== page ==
After spending several years researching and writing about Martin Luther, I knew a few things about Ulrich Zwingli: he was important to the Reformation in Switzerland, he was diplomatic, he was willing to wield a sword for the sake of the gospel, and Martin Luther felt no affection for him. In fact, Luther refused to recognize Zwingli as a fellow Christian brother. I was eager to learn more about Zwingli as a result.
William Boekestein has written a unique biography of Ulrich Zwingli (EP Books, 2015). The work is unique because it is one of the few biographies of the Reformer published in English, and by far the most contemporary. Like all of EP Books’ Bitesize Biographies, Ulrich Zwingli is concise (coming in at 163 pages), which makes it a good consideration for older students.
Ulrich Zwingli was an interesting figure. Rather than coming to an understanding of the Reformed faith in a moment, he was a slow convert. A humanist, Zwingli came to a full understanding of the true gospel of Jesus Christ through his reading of Scripture, and his preaching and writing reflected that. Zwingli was increasingly at odds with the Roman Catholic Church as he taught in an expository manner, using only Scripture as his reference. He began to preach against human religious tradition in favor of true, heart-felt worship.
As Anabaptism spread, iconoclasm broke out, and the Reformation advanced, Catholic states in Switzerland banded together to form an alliance. There were martyrdoms, threats, and–eventually–war. Zwingli fought in both state-related issues and in religious conflicts. He died on the battlefield defending his city of Zurich during the Second Kappel War from attacking Catholic states.
Prior to his marriage (for which he petitioned Rome for the Scriptural right for priests to marry and was denied), Zwingli repeatedly broke his vows of chastity. While he had boundaries for the sin he committed (no virgins, married women, or nuns), Zwingli was a philanderer. This was actually common and accepted within the Catholic priesthood, and even in the papacy (a number of Renaissance popes had children). However, Zwingli was preaching and also sinning in this manner, and was aware of his sinfulness. The sexual sin appears to stop with his marriage.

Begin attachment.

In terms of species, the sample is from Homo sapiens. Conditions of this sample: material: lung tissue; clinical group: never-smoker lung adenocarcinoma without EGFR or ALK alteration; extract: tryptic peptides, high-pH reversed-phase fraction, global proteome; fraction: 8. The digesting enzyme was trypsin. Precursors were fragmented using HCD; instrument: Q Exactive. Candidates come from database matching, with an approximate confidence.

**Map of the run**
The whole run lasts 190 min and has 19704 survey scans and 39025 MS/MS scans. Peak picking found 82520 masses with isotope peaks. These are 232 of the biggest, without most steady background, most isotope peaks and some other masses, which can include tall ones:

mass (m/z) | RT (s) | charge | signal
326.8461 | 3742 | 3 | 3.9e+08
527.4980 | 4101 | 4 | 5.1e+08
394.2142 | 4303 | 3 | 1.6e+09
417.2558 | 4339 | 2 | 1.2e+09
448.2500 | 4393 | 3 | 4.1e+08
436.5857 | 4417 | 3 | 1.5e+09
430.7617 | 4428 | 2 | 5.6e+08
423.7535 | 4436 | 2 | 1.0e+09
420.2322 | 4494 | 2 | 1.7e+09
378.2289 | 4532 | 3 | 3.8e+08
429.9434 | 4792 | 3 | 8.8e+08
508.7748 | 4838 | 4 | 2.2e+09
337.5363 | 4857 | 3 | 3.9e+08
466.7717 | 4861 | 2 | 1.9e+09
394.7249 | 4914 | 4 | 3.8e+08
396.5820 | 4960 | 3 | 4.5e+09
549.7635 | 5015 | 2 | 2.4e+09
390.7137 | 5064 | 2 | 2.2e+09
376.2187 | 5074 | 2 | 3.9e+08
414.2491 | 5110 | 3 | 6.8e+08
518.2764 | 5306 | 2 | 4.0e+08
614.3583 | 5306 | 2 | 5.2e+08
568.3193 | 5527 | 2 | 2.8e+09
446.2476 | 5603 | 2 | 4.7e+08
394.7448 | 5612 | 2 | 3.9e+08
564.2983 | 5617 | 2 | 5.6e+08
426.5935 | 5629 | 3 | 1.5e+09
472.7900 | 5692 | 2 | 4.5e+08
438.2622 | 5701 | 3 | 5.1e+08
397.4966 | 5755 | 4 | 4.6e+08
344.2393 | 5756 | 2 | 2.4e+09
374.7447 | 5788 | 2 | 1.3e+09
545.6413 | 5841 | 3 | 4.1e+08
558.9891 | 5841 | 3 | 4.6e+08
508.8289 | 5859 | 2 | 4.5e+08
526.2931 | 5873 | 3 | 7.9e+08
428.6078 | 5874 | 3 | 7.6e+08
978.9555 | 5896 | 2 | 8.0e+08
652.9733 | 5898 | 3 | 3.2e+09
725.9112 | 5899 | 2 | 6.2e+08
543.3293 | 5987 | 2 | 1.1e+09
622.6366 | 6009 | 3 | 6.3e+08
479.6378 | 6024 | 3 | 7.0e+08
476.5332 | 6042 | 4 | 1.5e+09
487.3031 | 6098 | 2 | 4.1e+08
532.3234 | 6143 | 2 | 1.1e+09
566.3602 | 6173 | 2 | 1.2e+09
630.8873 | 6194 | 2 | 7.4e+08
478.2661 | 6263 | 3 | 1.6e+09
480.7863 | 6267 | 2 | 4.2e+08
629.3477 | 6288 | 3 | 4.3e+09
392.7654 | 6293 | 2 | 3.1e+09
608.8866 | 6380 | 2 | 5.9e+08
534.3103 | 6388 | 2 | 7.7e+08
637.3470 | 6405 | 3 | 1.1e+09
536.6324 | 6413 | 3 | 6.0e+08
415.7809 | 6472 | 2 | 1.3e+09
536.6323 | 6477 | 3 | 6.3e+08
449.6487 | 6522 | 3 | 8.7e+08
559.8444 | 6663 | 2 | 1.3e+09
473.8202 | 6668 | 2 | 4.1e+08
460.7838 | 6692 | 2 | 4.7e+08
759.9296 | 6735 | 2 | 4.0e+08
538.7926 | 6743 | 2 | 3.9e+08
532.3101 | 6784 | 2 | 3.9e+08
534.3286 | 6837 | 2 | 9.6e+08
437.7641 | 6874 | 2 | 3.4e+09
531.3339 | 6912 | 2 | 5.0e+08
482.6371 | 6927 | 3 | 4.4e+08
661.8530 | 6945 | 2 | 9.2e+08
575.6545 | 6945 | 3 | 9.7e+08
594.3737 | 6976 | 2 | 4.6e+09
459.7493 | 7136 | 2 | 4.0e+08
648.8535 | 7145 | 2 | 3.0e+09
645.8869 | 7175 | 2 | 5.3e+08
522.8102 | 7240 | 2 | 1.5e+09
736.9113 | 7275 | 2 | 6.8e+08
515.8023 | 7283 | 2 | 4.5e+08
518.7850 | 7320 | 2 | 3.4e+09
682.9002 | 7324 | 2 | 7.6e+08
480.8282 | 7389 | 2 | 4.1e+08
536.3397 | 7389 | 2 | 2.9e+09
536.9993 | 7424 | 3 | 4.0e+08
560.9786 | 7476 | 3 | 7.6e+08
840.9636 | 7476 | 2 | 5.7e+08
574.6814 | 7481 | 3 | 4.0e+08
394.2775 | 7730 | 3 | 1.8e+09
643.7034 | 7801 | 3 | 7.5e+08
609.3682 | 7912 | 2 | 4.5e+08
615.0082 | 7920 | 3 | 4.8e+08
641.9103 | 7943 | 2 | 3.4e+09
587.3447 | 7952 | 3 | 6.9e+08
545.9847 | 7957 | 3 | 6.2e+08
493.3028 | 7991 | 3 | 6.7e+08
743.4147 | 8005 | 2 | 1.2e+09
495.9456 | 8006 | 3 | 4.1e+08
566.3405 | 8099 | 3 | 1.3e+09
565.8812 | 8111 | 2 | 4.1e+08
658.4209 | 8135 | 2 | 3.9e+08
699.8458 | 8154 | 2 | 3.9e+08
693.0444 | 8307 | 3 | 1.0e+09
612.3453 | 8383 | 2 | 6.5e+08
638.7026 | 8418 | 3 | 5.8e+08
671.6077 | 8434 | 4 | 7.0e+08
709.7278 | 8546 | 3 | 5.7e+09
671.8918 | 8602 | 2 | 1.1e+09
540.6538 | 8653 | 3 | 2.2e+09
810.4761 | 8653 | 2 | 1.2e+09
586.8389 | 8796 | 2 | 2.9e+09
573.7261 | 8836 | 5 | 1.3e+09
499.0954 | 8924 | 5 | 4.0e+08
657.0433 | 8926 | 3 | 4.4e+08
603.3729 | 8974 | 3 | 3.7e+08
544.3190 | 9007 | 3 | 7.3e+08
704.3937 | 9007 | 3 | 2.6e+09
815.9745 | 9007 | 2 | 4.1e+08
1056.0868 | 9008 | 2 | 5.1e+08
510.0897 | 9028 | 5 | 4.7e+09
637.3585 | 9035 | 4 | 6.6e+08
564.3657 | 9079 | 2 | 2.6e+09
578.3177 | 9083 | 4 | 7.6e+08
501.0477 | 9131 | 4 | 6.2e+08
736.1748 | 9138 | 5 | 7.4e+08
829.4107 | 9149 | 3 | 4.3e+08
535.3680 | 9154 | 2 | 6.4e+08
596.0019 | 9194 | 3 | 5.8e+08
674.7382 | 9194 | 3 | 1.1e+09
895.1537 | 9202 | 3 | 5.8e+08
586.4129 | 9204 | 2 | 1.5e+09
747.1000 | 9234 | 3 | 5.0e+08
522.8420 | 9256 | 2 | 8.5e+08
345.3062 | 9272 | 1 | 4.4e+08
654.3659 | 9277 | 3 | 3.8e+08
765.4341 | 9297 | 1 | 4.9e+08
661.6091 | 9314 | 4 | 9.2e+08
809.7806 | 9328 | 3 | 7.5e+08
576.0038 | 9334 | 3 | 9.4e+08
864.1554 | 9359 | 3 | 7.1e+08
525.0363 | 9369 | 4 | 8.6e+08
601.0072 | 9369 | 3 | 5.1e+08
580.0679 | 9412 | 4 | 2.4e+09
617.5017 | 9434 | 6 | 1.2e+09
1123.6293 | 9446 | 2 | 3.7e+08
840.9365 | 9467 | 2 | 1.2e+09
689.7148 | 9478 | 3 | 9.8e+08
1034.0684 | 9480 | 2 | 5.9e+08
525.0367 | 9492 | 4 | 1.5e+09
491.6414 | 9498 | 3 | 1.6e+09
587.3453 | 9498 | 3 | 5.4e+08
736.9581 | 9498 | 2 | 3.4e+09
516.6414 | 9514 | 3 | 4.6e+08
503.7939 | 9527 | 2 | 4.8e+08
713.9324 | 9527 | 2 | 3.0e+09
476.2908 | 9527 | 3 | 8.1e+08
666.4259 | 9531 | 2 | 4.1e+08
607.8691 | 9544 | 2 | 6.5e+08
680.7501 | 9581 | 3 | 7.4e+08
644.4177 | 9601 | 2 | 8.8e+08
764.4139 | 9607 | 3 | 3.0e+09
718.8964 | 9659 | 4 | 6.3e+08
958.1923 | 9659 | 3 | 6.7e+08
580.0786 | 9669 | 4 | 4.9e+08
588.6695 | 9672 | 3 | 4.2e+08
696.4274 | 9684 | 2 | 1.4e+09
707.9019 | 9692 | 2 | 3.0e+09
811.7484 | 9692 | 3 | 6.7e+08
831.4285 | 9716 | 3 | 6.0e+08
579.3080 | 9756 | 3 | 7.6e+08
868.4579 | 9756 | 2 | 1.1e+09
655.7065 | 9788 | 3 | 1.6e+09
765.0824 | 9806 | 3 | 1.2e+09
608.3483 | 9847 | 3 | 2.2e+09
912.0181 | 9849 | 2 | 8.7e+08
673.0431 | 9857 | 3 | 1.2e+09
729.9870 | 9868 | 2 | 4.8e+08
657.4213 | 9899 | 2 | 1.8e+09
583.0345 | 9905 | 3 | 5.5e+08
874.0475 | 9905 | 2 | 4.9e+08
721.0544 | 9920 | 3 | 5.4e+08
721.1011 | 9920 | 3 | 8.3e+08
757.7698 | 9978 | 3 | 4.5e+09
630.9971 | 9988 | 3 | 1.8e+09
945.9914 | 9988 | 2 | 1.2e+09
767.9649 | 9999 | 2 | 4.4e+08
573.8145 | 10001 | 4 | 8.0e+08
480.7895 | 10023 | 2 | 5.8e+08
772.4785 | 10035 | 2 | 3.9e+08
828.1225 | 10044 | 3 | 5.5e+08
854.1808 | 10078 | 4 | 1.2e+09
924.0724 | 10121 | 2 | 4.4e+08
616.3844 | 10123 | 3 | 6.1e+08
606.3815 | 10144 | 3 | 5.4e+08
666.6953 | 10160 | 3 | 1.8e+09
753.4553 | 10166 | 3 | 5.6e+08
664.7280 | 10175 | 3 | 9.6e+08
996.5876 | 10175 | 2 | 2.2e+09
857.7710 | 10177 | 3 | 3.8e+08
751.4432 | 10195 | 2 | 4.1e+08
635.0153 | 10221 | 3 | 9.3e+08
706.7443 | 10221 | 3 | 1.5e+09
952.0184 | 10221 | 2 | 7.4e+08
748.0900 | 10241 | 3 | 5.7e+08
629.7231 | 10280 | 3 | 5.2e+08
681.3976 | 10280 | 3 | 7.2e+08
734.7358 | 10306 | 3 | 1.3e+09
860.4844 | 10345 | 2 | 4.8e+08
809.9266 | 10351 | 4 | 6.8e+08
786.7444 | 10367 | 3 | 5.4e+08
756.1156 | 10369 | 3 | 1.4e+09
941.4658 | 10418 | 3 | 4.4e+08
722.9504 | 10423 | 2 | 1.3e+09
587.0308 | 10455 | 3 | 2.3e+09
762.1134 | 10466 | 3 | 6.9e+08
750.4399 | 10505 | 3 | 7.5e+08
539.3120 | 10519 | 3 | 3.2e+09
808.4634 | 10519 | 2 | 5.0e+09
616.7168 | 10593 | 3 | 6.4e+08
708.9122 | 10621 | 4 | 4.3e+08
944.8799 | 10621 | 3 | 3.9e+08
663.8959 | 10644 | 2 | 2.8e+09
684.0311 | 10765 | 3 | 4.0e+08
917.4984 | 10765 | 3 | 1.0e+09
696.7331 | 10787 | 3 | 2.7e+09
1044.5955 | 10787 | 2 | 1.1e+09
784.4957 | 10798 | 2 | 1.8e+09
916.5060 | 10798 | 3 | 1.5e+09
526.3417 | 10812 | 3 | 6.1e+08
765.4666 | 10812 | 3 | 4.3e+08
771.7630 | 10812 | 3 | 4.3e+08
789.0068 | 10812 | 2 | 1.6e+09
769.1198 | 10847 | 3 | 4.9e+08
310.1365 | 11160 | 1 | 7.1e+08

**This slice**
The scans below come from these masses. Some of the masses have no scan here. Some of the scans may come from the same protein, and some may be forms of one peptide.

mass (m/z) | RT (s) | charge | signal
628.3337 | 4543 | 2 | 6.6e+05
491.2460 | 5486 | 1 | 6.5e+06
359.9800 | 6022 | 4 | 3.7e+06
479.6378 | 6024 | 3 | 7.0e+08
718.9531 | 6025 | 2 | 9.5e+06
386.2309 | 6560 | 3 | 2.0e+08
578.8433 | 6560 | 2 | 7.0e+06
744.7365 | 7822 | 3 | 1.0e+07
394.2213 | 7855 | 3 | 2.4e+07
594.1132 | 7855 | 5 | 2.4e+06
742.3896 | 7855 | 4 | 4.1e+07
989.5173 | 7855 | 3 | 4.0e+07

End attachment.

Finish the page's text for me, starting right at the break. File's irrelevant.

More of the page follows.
The issue of Christian violence is an interesting one (and something I’ve been considering lately). While Zwingli chose the way of the sword, his choice was abhorrent to some Reformers. (John Knox also chose to fight for the Reformed fellowship.) This is an issue where perhaps the American church falls hard on the side of Zwingli, but the Church throughout history has not taken the same stance on the whole.
Ulrich Zwingli is an excellent resource to address Zwingli in high school studies. Zwingli is an important figure in Christian history, and William Boekestein’s short volume is invaluable in addressing his life.
William Boekestein is a pastor and author. His works include several important books on the Reformation for children: Faithfulness Under Fire: The Story of Guido de Bres, The Glory of Grace: the Story of the Canons of Dort, and The Quest For Comfort: The Story of the Heidelberg Catechism.
Ulrich Zwingli would coordinate well with studies involving
- The 15th and 16th Centuries
- The Reformation
- Scripture and the Gospel
- Warfare and the Christian
- Progressive Sanctification
I’d like to thank EP Books for giving me a copy of Ulrich Zwingli by William Boekestein in return for my honest review.
You can find Ulrich Zwingli at
- Amazon: Ulrich Zwingli
Bitesize Biographies from EP Books
Additional Bitesize Biographies reviewed at Thinking Kids:
- George Whitefield
- Samuel Rutherford
- Zachary Macaulay
- Festo Kivengere
- George Smeaton
- Thomas Chalmers
- Girolamo Savonarola
- George Muller
Other books for older students reviewed on Thinking Kids:
- God’s Story: A Student’s Guide to Church History by Brian Cosby
- Water the Earth: A Student’s Guide to Missions by Aaron Little
- Rebels Rescued: A Student’s Guide to Reformed Theology by Brian Cosby
- Bitesize Theology: An ABC of Christian Faith by Peter Jeffrey
- Questions God Asks by Israel Wayne
- Grace Works! (And Ways We Think It Doesn’t) by Douglas Bond
Thinking Kids Book Review Indexes
Thinking Kids Pinterest Book Boards
- Christian Books for Preschoolers
- Christian Books for 4-7 Year Olds
- Christian Books for the Middle Grades
- Christian Books for Middle School
- Christian Books for High School
- Christian Books for Kids’ Devotions
- Christian Books about Parenting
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